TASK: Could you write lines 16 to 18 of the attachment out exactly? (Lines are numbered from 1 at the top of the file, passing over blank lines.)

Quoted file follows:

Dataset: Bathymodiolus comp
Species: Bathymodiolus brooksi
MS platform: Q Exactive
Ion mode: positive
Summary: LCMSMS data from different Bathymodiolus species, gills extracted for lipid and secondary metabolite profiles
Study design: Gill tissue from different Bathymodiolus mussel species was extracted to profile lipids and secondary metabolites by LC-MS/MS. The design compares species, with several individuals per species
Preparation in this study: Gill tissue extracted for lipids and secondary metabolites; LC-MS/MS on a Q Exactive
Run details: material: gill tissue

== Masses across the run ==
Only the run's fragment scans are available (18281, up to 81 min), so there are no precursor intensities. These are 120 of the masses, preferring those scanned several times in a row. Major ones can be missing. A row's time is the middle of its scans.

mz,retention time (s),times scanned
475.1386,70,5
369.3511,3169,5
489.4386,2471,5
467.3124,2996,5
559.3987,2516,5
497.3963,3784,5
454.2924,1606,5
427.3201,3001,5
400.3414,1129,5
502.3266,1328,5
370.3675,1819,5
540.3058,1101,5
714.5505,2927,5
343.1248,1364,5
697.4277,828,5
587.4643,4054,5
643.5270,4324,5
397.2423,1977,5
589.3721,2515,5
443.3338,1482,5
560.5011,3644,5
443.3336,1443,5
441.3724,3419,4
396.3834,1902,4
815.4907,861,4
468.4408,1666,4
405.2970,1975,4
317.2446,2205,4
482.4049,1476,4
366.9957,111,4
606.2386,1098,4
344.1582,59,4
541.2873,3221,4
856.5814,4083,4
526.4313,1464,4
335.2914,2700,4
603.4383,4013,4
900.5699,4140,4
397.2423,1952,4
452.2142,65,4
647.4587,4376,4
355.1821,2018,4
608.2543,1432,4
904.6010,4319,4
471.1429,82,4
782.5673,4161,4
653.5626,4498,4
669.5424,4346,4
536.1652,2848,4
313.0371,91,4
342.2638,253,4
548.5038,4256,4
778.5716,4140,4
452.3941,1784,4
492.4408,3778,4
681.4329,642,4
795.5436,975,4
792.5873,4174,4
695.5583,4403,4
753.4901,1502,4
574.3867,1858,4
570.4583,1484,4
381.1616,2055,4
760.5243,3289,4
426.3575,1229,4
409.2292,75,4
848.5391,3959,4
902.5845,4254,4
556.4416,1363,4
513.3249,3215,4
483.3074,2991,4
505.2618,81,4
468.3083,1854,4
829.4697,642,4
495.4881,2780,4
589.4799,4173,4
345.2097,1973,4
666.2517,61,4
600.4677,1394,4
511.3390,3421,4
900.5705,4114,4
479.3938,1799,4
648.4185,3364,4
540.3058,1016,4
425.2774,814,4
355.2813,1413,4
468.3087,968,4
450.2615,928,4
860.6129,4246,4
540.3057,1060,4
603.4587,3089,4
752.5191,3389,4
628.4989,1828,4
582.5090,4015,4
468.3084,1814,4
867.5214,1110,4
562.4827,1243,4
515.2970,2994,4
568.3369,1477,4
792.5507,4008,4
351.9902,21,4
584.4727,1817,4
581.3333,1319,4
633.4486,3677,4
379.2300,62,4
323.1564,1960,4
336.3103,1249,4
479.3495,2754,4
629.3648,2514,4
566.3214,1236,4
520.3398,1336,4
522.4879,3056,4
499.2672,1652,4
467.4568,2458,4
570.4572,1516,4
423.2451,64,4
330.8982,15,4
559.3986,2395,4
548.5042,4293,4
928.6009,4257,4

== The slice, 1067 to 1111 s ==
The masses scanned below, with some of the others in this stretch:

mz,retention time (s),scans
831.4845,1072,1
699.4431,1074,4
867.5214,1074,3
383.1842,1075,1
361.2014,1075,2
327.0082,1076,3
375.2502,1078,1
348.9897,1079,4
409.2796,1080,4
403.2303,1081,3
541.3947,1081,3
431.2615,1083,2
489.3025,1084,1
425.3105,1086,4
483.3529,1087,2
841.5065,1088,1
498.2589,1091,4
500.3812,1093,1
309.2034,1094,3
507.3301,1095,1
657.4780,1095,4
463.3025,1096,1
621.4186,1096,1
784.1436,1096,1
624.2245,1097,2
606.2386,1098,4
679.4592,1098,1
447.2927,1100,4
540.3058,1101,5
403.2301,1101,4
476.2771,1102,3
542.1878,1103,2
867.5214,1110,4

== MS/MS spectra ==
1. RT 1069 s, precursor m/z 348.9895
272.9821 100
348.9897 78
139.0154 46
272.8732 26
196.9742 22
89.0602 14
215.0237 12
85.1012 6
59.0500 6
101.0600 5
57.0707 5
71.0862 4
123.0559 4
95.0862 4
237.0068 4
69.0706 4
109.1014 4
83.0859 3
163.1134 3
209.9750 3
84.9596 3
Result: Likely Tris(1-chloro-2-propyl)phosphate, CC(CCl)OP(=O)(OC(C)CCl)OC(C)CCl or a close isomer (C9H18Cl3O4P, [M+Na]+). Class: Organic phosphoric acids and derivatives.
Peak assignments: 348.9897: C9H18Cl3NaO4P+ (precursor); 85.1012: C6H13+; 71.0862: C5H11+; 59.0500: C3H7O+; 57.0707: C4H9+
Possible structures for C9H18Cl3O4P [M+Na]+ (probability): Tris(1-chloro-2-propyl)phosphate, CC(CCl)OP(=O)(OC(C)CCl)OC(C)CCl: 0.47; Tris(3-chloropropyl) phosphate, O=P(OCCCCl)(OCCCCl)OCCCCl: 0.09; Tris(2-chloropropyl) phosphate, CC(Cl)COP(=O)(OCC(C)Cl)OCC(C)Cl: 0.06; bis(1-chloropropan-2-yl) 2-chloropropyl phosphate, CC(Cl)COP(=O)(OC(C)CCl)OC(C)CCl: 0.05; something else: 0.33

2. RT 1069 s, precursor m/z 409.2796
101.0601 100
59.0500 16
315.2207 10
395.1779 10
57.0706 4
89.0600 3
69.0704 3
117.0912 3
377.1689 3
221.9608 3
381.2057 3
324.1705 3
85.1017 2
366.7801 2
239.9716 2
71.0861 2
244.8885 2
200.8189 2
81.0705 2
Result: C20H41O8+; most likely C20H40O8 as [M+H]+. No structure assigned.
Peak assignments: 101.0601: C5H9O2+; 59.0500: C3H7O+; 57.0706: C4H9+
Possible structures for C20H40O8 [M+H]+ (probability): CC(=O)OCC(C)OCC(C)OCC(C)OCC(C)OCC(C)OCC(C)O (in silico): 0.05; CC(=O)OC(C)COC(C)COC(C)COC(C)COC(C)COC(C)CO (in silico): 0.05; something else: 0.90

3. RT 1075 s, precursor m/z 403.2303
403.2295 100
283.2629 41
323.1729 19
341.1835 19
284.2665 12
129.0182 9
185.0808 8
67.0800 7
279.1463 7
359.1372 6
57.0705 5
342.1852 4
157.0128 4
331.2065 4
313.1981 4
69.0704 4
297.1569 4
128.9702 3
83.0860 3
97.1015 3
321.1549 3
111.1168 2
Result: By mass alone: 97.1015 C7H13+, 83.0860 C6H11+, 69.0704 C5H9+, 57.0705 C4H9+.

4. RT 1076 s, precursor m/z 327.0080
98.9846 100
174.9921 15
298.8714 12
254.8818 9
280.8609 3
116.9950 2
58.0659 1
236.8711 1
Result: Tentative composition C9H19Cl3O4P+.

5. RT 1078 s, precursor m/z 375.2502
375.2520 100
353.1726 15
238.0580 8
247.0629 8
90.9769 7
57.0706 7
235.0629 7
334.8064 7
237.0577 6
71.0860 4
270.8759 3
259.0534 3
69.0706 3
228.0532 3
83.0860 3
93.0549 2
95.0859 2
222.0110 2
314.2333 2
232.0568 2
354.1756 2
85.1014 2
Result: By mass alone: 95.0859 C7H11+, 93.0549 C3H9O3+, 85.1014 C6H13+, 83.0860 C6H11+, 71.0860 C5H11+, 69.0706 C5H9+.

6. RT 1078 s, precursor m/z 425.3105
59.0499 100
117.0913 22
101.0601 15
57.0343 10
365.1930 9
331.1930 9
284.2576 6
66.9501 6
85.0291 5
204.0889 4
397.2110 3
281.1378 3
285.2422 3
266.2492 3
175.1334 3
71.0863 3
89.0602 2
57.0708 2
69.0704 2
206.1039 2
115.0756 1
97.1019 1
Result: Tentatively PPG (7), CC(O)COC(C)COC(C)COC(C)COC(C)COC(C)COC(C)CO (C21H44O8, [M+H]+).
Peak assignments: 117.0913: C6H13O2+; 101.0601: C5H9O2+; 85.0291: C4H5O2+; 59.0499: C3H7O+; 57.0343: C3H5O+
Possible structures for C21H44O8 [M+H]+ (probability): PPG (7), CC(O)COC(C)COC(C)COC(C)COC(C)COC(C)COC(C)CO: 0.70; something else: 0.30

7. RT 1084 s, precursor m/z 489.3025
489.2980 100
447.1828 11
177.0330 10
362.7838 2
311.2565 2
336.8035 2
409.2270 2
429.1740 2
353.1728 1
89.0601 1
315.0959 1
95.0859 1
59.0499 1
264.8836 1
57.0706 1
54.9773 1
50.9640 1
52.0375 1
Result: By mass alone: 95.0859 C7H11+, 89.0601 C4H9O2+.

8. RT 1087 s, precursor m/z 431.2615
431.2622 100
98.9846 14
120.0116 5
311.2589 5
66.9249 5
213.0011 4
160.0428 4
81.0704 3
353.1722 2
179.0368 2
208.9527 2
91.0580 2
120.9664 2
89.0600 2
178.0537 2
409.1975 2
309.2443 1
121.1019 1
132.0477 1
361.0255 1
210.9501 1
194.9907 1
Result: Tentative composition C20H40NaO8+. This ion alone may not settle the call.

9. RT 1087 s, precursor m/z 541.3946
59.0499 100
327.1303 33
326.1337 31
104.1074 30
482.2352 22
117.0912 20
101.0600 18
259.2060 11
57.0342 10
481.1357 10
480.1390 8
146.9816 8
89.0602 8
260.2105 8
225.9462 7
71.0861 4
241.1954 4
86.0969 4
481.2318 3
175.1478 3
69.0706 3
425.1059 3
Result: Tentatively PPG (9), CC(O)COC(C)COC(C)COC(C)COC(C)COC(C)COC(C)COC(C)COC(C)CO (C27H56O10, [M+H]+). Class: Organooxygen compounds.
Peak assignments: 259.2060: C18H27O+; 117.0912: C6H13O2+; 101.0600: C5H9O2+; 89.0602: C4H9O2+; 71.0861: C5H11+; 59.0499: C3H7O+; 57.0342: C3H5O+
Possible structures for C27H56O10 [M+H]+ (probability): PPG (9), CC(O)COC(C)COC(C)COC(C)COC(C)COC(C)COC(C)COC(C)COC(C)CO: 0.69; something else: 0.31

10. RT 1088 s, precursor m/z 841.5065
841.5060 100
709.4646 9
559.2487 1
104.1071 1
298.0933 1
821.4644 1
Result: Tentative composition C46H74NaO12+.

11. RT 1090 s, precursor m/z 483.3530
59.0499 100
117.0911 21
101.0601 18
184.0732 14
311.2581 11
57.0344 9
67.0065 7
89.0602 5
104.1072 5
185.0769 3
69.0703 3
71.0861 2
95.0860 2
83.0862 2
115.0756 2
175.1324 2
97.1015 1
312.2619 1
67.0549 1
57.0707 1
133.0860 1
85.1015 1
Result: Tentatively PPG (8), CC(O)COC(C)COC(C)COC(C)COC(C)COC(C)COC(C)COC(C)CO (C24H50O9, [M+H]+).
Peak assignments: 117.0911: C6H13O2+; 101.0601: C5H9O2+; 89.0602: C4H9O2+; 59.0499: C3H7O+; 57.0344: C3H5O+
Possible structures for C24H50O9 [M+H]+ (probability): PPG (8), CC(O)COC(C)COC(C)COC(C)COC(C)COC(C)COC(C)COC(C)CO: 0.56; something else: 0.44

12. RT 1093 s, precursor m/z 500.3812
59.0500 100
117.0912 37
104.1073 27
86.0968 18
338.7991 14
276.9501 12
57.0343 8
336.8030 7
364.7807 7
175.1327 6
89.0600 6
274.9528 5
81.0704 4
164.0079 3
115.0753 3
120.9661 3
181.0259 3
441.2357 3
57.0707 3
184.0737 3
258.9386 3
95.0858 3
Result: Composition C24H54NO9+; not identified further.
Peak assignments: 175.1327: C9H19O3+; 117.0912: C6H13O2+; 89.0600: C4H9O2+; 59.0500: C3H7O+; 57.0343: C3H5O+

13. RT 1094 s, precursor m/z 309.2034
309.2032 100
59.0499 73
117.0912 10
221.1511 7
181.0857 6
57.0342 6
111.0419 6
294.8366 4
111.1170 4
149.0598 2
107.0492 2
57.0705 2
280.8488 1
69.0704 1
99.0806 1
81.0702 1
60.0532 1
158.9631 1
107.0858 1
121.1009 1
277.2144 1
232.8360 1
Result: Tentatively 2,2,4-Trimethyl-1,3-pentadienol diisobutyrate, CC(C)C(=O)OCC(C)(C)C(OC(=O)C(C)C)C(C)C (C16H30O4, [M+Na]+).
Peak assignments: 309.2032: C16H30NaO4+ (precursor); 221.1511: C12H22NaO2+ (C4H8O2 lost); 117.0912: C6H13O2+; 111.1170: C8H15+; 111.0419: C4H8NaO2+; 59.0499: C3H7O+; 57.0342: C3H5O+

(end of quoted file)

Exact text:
559.3987,2516,5
497.3963,3784,5
454.2924,1606,5